ksiegel
08-10-2014, 07:09 AM
With only 2 octaves and 4 strings, the ukulele "borrows" chord names all over the place.

Because 2 chords can have the same notes in them, they can be played the same with 2 (or more) different names. The addition of other notes on a guitar can further clarify the chord name.

Please take this with a grain of salt, as I neither read music nor do I have perfect pitch. My knowledge of theory is rudimentary at best, and is based on playing guitar (mediocre at best) for nearly 40 years, and paying attention to people who play Ukulele in the almost 3 years I've been playing. One of my observations is that those players with a Jazz background have a very clear handle on why, as many of them play all over the fretboard. (Take a workshop - any workshop - with Sarah Maisel, for example. In 45 minutes, you will become a better player!)

One of the quandaries you'll see is the D7 vs. Hawaiian D7 chord - 3222 vs 0202 (I think I have that right... Barred 2nd fret, and 3rd fret on A string vs. 2nd fret on G and E, open C and A). The notes in the standard form are ADF#C, while the Hawaiian form is ACF#A - the only difference, note-wise is the lack of a D in the Hawaiian form (And how odd that the root of the chord isn't present in that chord!). They are both D7, yet the appropriateness of the form depends on what you are playing, what chord you are shifting from/to, and what you want the overall sound to be.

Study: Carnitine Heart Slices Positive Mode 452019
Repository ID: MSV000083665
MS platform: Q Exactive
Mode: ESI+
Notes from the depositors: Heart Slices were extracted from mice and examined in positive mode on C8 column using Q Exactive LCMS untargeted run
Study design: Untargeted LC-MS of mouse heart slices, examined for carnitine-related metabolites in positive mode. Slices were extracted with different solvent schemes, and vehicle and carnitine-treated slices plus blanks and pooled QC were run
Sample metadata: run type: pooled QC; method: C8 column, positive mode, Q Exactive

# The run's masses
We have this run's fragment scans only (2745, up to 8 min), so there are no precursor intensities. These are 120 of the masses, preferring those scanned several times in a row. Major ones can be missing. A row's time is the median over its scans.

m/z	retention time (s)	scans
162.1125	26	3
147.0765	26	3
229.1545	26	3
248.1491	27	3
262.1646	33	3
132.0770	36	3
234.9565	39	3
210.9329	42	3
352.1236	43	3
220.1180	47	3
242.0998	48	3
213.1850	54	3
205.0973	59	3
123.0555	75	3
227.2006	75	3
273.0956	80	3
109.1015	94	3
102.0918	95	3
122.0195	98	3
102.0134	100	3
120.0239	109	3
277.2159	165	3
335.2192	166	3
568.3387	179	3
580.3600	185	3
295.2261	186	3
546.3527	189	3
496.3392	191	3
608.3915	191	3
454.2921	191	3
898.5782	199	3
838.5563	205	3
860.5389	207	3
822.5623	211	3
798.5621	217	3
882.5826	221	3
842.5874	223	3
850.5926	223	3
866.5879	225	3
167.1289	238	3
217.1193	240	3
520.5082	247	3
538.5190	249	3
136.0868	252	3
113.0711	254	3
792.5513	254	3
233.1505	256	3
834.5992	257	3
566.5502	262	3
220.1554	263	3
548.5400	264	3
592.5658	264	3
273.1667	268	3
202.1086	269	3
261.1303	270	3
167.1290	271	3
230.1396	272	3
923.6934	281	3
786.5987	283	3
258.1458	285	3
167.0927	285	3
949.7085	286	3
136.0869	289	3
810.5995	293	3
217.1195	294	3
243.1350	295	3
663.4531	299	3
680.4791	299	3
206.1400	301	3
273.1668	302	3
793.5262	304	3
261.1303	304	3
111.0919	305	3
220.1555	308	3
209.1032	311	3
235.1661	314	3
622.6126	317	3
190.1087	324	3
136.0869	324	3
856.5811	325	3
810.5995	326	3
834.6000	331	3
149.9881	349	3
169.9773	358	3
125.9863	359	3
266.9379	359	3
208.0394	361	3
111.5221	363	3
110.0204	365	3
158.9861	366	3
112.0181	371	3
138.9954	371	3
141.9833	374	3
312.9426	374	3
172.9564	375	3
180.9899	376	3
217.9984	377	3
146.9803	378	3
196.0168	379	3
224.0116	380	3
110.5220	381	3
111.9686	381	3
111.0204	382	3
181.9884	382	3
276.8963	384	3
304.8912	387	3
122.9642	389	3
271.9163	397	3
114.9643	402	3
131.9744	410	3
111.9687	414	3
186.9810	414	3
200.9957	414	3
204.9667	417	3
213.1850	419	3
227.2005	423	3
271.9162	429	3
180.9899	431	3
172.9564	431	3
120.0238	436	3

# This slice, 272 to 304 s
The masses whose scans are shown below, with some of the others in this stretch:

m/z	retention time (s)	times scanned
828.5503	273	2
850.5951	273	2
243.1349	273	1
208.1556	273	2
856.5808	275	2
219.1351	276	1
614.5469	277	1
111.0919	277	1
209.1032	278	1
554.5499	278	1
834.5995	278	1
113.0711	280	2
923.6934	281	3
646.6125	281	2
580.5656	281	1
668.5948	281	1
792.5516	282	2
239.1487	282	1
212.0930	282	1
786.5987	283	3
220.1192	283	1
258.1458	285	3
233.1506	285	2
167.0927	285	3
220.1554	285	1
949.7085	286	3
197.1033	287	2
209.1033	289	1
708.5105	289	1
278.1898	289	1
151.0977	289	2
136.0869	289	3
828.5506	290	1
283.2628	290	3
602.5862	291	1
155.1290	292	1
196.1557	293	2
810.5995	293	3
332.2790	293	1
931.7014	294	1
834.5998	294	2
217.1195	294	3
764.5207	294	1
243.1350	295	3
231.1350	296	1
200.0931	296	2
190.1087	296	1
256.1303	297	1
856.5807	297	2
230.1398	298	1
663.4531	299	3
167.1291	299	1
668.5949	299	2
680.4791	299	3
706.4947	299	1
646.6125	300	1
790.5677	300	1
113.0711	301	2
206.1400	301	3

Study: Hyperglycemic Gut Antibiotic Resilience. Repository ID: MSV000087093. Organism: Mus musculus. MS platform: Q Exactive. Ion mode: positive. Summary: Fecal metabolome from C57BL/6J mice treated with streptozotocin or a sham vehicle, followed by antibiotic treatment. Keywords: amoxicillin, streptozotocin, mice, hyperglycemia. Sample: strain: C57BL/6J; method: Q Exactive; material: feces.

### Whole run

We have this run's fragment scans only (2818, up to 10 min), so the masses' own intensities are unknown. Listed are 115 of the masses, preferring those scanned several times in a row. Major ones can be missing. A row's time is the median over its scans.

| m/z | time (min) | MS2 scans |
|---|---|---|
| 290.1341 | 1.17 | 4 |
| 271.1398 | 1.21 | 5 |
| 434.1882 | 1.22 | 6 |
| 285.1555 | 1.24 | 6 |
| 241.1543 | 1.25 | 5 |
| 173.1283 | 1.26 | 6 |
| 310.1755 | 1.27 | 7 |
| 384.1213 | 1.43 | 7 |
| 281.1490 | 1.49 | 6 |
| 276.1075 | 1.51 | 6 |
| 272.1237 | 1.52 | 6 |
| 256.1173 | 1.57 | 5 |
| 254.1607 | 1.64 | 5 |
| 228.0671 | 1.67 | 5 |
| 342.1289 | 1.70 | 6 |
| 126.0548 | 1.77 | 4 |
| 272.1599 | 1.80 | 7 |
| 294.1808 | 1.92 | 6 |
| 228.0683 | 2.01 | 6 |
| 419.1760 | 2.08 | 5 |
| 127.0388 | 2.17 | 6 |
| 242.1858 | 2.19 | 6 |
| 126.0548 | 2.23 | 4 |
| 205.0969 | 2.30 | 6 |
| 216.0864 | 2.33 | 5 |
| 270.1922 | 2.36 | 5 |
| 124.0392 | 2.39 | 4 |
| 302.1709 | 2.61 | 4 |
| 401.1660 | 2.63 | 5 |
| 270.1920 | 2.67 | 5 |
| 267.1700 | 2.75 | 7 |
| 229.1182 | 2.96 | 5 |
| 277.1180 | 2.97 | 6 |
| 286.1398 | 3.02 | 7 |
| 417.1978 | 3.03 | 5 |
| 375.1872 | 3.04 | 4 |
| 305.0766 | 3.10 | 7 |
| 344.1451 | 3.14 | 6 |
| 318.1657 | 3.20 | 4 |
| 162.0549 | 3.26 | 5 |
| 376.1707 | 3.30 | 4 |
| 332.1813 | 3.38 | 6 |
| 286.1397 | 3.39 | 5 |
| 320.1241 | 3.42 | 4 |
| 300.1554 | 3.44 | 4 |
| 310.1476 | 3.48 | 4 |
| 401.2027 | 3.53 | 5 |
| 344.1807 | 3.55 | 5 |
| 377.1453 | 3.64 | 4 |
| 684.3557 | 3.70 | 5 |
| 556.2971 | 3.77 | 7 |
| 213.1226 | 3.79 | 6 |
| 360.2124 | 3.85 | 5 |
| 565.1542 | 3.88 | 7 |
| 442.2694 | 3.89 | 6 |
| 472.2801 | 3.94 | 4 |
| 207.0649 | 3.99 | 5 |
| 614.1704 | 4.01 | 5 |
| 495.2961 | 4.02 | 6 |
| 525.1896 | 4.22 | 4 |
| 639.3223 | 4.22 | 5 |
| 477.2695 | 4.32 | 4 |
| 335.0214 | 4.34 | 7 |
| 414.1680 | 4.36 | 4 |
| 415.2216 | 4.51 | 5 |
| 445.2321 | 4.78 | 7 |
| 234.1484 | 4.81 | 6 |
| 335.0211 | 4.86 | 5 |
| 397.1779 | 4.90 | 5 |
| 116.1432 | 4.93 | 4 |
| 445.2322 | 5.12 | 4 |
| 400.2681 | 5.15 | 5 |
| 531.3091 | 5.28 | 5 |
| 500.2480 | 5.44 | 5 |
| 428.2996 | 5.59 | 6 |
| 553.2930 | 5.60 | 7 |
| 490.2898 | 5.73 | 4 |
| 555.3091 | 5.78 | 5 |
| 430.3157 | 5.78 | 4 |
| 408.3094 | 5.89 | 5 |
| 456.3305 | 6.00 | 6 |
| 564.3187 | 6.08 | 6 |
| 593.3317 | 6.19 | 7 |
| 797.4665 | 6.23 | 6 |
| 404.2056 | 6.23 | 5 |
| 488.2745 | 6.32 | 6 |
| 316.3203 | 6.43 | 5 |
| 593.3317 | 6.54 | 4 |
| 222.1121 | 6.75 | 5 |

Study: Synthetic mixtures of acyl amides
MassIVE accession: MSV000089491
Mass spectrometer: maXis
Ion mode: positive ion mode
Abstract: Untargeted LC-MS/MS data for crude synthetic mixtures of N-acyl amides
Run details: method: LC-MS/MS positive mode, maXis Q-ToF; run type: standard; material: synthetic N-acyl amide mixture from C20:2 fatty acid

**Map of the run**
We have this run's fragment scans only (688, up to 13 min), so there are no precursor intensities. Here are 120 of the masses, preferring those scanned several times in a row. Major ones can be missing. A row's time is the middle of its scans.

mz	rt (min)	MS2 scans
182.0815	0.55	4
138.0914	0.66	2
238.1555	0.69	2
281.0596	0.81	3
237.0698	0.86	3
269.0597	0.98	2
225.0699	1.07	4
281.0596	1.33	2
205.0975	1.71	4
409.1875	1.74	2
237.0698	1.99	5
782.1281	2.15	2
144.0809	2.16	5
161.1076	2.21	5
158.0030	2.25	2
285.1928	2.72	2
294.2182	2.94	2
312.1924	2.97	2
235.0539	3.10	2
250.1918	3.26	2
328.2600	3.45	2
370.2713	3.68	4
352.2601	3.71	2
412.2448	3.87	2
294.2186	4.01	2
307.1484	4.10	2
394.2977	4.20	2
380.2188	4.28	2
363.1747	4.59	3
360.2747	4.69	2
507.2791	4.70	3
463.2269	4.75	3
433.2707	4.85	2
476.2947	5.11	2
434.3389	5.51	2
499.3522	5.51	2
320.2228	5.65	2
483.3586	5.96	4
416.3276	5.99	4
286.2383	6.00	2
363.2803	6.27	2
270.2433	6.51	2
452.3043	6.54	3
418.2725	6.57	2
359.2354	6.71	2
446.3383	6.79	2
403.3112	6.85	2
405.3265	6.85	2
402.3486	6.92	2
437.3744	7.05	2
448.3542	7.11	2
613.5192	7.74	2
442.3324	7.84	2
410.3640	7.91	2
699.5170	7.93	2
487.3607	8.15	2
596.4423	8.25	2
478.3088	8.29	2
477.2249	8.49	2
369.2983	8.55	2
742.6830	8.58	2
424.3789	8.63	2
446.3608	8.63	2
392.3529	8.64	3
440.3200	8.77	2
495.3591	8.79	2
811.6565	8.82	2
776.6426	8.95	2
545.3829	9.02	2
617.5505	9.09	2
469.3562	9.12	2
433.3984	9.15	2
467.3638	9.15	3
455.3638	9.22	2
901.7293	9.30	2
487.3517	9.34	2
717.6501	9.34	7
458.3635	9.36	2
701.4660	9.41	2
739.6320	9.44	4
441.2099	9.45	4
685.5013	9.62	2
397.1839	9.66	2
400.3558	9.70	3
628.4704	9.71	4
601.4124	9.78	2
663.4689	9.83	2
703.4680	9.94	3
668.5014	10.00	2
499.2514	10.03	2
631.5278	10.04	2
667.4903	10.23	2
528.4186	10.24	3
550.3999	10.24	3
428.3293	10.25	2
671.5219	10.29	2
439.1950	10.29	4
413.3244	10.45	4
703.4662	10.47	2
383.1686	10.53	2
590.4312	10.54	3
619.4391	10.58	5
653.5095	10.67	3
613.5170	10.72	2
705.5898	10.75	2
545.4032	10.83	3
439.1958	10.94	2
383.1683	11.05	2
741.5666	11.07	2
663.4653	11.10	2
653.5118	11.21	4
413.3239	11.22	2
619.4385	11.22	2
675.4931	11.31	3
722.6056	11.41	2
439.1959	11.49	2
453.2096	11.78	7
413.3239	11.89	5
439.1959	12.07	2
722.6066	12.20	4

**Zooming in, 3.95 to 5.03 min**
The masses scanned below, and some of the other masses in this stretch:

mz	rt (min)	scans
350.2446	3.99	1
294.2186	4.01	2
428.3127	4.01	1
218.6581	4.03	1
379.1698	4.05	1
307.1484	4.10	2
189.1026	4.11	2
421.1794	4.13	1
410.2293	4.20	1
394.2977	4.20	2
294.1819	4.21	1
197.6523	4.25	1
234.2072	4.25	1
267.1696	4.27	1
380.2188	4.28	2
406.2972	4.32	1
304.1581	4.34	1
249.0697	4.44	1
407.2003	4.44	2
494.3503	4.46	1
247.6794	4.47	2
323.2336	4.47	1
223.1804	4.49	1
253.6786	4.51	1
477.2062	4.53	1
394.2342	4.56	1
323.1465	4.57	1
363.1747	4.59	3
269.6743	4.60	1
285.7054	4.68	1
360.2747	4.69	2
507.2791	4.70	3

I know that the G7 chord is usually taught as 2120, and a C is 3000. I use those sometimes. I find, however, I'm more apt to play the 2nd position chords 5354 and 3345 instead - but that depends entirely on the song. I just like the sound better, and - as Ken Middleton pointed out in a workshop at the 2013 Wine Country Ukulele Festival, when one person plays a 1st position chord, and another plays the 2nd position version of that same chord, it really enhances the sound.

Have I muddied the waters enough? Want to clarify things? Get a copy of Fretboard Roadmaps.


[indent[-Kurt[/indent]